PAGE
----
Friday, November 7, 2008

CLIPS

National Security Archives In a striking rebuke to the Central Intelligence Agency, Judge Gladys Kessler of the United States District Court for the District of Columbia yesterday rejected the CIA's view that it - and not journalists - has the right to determine which Freedom of Information Act requests are newsworthy. Reconsidering its earlier decision deferring to the CIA's written assurances that the agency would cease illegally denying the National Security Archive's news media status, the court ordered the CIA to treat the Archive as a representative of the news media for all of its pending and future non-commercial requests. Finding that the CIA "has twice made highly misleading representations to the Archive, as well as to [the] Court," the court explained that the CIA's position "is truly hard to take seriously" and enjoined the CIA from illegally denying the Archive's news media status. "The CIA's long-running failure to treat the Archive's FOIA requests in accordance with clearly established law, together with its persistent lack of candor with the court, raise serious concerns about what else the CIA may be doing to obstruct the public's legitimate efforts to learn about the agency's past and present activities," said Pat Carome, counsel for the Archive from WilmerHale LLP. "Judge Kessler's ruling represents a stern reminder to the CIA that it must live up to our nation's open government laws."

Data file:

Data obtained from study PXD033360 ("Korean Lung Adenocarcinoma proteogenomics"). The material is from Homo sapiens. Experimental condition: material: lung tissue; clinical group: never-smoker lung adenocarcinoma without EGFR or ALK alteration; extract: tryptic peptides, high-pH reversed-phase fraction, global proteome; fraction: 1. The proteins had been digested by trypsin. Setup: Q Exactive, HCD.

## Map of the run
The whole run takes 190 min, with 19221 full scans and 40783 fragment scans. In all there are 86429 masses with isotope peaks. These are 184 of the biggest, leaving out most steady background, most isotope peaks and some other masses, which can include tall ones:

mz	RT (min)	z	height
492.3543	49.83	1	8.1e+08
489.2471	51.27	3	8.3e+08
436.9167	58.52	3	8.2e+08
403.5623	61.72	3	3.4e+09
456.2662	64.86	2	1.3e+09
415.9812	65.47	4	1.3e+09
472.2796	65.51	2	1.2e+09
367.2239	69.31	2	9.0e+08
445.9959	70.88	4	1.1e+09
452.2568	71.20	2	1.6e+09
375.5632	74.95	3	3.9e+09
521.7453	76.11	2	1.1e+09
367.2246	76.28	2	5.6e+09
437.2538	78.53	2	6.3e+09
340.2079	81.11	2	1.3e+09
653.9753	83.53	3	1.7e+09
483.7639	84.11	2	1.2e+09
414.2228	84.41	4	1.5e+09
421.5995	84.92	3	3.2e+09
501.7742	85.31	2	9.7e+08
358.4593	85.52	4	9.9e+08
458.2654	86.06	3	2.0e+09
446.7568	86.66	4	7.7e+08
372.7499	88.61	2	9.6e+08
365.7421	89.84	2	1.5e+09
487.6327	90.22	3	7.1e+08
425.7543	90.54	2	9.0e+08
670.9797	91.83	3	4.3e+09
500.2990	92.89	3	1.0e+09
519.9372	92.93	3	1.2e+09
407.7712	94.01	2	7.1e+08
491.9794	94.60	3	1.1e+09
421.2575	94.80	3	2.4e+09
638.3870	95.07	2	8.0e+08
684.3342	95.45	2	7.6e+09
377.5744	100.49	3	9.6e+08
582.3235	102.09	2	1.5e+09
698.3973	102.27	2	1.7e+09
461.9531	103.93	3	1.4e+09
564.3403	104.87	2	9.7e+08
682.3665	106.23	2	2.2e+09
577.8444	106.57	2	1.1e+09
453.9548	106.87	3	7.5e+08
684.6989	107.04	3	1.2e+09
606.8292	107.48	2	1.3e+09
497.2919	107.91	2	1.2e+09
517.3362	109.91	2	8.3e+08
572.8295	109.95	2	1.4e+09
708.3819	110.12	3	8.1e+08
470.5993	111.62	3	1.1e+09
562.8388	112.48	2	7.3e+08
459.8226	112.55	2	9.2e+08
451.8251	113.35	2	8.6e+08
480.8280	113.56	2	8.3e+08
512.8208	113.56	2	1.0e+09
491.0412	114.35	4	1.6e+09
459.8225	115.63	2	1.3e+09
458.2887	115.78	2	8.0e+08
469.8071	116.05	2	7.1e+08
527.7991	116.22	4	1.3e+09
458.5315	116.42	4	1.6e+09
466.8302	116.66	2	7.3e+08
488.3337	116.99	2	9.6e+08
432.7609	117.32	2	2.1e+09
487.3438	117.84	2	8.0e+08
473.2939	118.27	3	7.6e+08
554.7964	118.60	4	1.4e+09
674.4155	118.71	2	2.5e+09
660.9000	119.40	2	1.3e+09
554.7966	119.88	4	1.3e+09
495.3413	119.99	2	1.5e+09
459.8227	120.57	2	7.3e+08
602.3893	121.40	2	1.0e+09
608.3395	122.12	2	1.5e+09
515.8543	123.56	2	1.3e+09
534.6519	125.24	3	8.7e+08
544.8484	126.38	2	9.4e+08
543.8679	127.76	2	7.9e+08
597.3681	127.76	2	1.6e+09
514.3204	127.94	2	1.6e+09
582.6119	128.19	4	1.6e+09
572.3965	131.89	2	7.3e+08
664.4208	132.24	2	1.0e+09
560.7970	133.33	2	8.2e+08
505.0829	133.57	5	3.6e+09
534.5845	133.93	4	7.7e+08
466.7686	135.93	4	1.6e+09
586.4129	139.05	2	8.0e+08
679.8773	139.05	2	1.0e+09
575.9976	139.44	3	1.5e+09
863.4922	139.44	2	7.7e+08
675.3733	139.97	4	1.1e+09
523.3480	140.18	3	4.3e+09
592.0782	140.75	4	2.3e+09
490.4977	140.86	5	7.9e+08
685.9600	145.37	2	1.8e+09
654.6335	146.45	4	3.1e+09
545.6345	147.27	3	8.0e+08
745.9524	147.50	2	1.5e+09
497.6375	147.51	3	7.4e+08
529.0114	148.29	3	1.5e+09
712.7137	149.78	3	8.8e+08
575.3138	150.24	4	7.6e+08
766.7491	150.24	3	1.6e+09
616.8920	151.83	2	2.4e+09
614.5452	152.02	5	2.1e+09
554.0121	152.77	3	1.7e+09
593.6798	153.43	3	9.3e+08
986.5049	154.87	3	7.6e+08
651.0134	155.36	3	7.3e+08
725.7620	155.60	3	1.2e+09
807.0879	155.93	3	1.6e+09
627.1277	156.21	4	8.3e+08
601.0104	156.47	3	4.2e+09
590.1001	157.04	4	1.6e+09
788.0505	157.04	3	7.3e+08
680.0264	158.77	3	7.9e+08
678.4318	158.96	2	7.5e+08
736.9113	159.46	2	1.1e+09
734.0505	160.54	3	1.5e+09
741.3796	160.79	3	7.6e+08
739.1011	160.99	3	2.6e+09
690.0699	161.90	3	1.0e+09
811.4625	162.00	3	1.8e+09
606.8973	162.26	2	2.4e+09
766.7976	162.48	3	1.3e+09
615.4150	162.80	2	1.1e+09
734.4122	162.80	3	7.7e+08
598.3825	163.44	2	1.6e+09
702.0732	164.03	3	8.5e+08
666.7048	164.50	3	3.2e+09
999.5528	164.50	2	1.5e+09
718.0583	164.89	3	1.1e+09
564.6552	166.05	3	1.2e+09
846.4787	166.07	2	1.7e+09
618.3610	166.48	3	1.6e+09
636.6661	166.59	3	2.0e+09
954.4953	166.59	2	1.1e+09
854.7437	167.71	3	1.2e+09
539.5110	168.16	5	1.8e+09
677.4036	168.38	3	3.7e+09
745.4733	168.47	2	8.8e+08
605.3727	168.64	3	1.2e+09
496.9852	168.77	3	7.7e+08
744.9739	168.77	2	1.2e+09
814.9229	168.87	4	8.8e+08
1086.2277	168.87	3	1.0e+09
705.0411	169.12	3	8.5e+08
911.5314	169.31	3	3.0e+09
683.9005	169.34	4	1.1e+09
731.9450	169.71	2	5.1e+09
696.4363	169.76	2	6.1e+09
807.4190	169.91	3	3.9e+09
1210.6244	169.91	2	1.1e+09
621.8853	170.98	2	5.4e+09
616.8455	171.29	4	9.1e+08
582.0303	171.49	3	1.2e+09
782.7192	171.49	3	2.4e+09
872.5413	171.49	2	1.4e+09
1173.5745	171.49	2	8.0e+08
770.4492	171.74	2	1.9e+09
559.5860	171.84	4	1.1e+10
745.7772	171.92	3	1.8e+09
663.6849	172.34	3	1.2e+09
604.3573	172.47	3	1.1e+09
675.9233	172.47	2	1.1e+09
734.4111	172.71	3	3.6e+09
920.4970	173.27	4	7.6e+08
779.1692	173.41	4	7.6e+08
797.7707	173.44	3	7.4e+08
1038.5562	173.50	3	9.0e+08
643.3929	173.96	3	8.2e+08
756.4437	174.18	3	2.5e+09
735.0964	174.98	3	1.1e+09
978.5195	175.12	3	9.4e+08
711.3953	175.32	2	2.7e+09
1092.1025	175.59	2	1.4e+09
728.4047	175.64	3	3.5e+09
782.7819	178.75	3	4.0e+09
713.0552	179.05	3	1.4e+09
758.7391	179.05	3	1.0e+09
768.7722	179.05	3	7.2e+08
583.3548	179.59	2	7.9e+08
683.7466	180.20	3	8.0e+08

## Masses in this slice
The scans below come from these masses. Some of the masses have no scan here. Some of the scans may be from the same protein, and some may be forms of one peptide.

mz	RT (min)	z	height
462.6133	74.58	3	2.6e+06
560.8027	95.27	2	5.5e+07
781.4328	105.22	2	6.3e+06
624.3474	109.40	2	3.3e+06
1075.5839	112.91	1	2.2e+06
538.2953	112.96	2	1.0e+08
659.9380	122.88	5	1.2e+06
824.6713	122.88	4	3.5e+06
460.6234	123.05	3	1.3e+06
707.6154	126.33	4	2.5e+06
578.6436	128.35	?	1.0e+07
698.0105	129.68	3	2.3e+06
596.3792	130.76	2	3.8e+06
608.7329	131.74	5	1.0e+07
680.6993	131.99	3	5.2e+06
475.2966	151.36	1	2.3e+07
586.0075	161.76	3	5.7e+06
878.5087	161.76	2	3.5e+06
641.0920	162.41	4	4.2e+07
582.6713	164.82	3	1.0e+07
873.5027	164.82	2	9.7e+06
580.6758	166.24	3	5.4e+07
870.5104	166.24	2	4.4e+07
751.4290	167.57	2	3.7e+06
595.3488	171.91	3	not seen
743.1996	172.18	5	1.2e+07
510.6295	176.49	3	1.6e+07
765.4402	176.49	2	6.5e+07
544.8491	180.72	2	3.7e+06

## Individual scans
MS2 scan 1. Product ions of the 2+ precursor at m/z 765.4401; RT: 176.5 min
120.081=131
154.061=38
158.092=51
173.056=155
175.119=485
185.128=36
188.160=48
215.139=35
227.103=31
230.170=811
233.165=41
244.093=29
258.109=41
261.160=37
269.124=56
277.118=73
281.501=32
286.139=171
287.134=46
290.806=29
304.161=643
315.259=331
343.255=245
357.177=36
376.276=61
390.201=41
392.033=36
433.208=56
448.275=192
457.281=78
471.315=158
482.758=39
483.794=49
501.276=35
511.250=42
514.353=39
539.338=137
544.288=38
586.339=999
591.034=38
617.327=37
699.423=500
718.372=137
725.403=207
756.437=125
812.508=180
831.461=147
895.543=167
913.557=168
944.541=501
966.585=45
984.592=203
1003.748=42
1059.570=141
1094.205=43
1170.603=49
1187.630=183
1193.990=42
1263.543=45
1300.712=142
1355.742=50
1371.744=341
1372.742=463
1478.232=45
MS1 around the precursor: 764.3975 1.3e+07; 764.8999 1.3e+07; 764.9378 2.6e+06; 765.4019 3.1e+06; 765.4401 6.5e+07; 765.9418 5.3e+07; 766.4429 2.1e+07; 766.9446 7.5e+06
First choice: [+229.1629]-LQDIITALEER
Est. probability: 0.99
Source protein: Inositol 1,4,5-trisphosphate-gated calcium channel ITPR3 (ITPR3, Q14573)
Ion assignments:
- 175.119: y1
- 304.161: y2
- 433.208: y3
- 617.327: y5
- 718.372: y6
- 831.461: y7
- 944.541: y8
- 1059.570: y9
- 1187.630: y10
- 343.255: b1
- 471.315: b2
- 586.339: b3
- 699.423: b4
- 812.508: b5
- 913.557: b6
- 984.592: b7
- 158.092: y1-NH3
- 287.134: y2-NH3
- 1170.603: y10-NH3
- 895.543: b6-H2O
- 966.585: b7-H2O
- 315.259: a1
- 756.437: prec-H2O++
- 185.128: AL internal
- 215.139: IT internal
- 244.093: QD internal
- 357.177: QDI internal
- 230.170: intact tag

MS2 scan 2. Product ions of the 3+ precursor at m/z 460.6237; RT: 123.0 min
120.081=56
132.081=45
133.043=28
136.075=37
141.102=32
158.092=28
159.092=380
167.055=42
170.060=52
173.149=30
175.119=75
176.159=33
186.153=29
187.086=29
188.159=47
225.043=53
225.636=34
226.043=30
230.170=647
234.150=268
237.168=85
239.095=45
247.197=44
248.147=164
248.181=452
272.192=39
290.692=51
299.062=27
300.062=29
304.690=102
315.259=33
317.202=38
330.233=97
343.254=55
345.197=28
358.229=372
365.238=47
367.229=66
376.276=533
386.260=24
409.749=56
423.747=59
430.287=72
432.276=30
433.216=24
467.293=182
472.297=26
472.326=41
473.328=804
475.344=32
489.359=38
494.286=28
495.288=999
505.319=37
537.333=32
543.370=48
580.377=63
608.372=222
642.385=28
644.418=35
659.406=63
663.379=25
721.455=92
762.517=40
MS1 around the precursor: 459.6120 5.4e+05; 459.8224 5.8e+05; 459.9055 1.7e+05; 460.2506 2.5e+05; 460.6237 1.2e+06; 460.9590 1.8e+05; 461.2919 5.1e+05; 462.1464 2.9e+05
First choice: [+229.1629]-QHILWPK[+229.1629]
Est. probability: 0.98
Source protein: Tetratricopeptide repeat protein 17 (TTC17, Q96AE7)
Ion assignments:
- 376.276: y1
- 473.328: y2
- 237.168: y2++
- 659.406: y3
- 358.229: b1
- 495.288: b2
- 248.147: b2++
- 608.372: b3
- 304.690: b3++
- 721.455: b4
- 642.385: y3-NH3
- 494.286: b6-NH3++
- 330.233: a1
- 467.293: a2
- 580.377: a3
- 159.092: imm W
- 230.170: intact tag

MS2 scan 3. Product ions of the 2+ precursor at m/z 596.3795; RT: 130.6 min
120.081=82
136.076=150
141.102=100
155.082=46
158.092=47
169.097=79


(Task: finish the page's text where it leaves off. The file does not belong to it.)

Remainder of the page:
Robert Verkaik, Independent, UK - Internet "black boxes" will be used to collect every email and web visit in the UK under the Government's plans for a giant "big brother" database, The Independent has learnt. Home Office officials have told senior figures from the internet and telecommunications industries that the "black box" technology could automatically retain and store raw data from the web before transferring it to a giant central database controlled by the Government. Plans to create a database holding information about every phone call, email and internet visit made in the UK have provoked a huge public outcry. Richard Thomas, the Information Commissioner, described it as "step too far" and the Government's own terrorism watchdog said that as a "raw idea" it was "awful".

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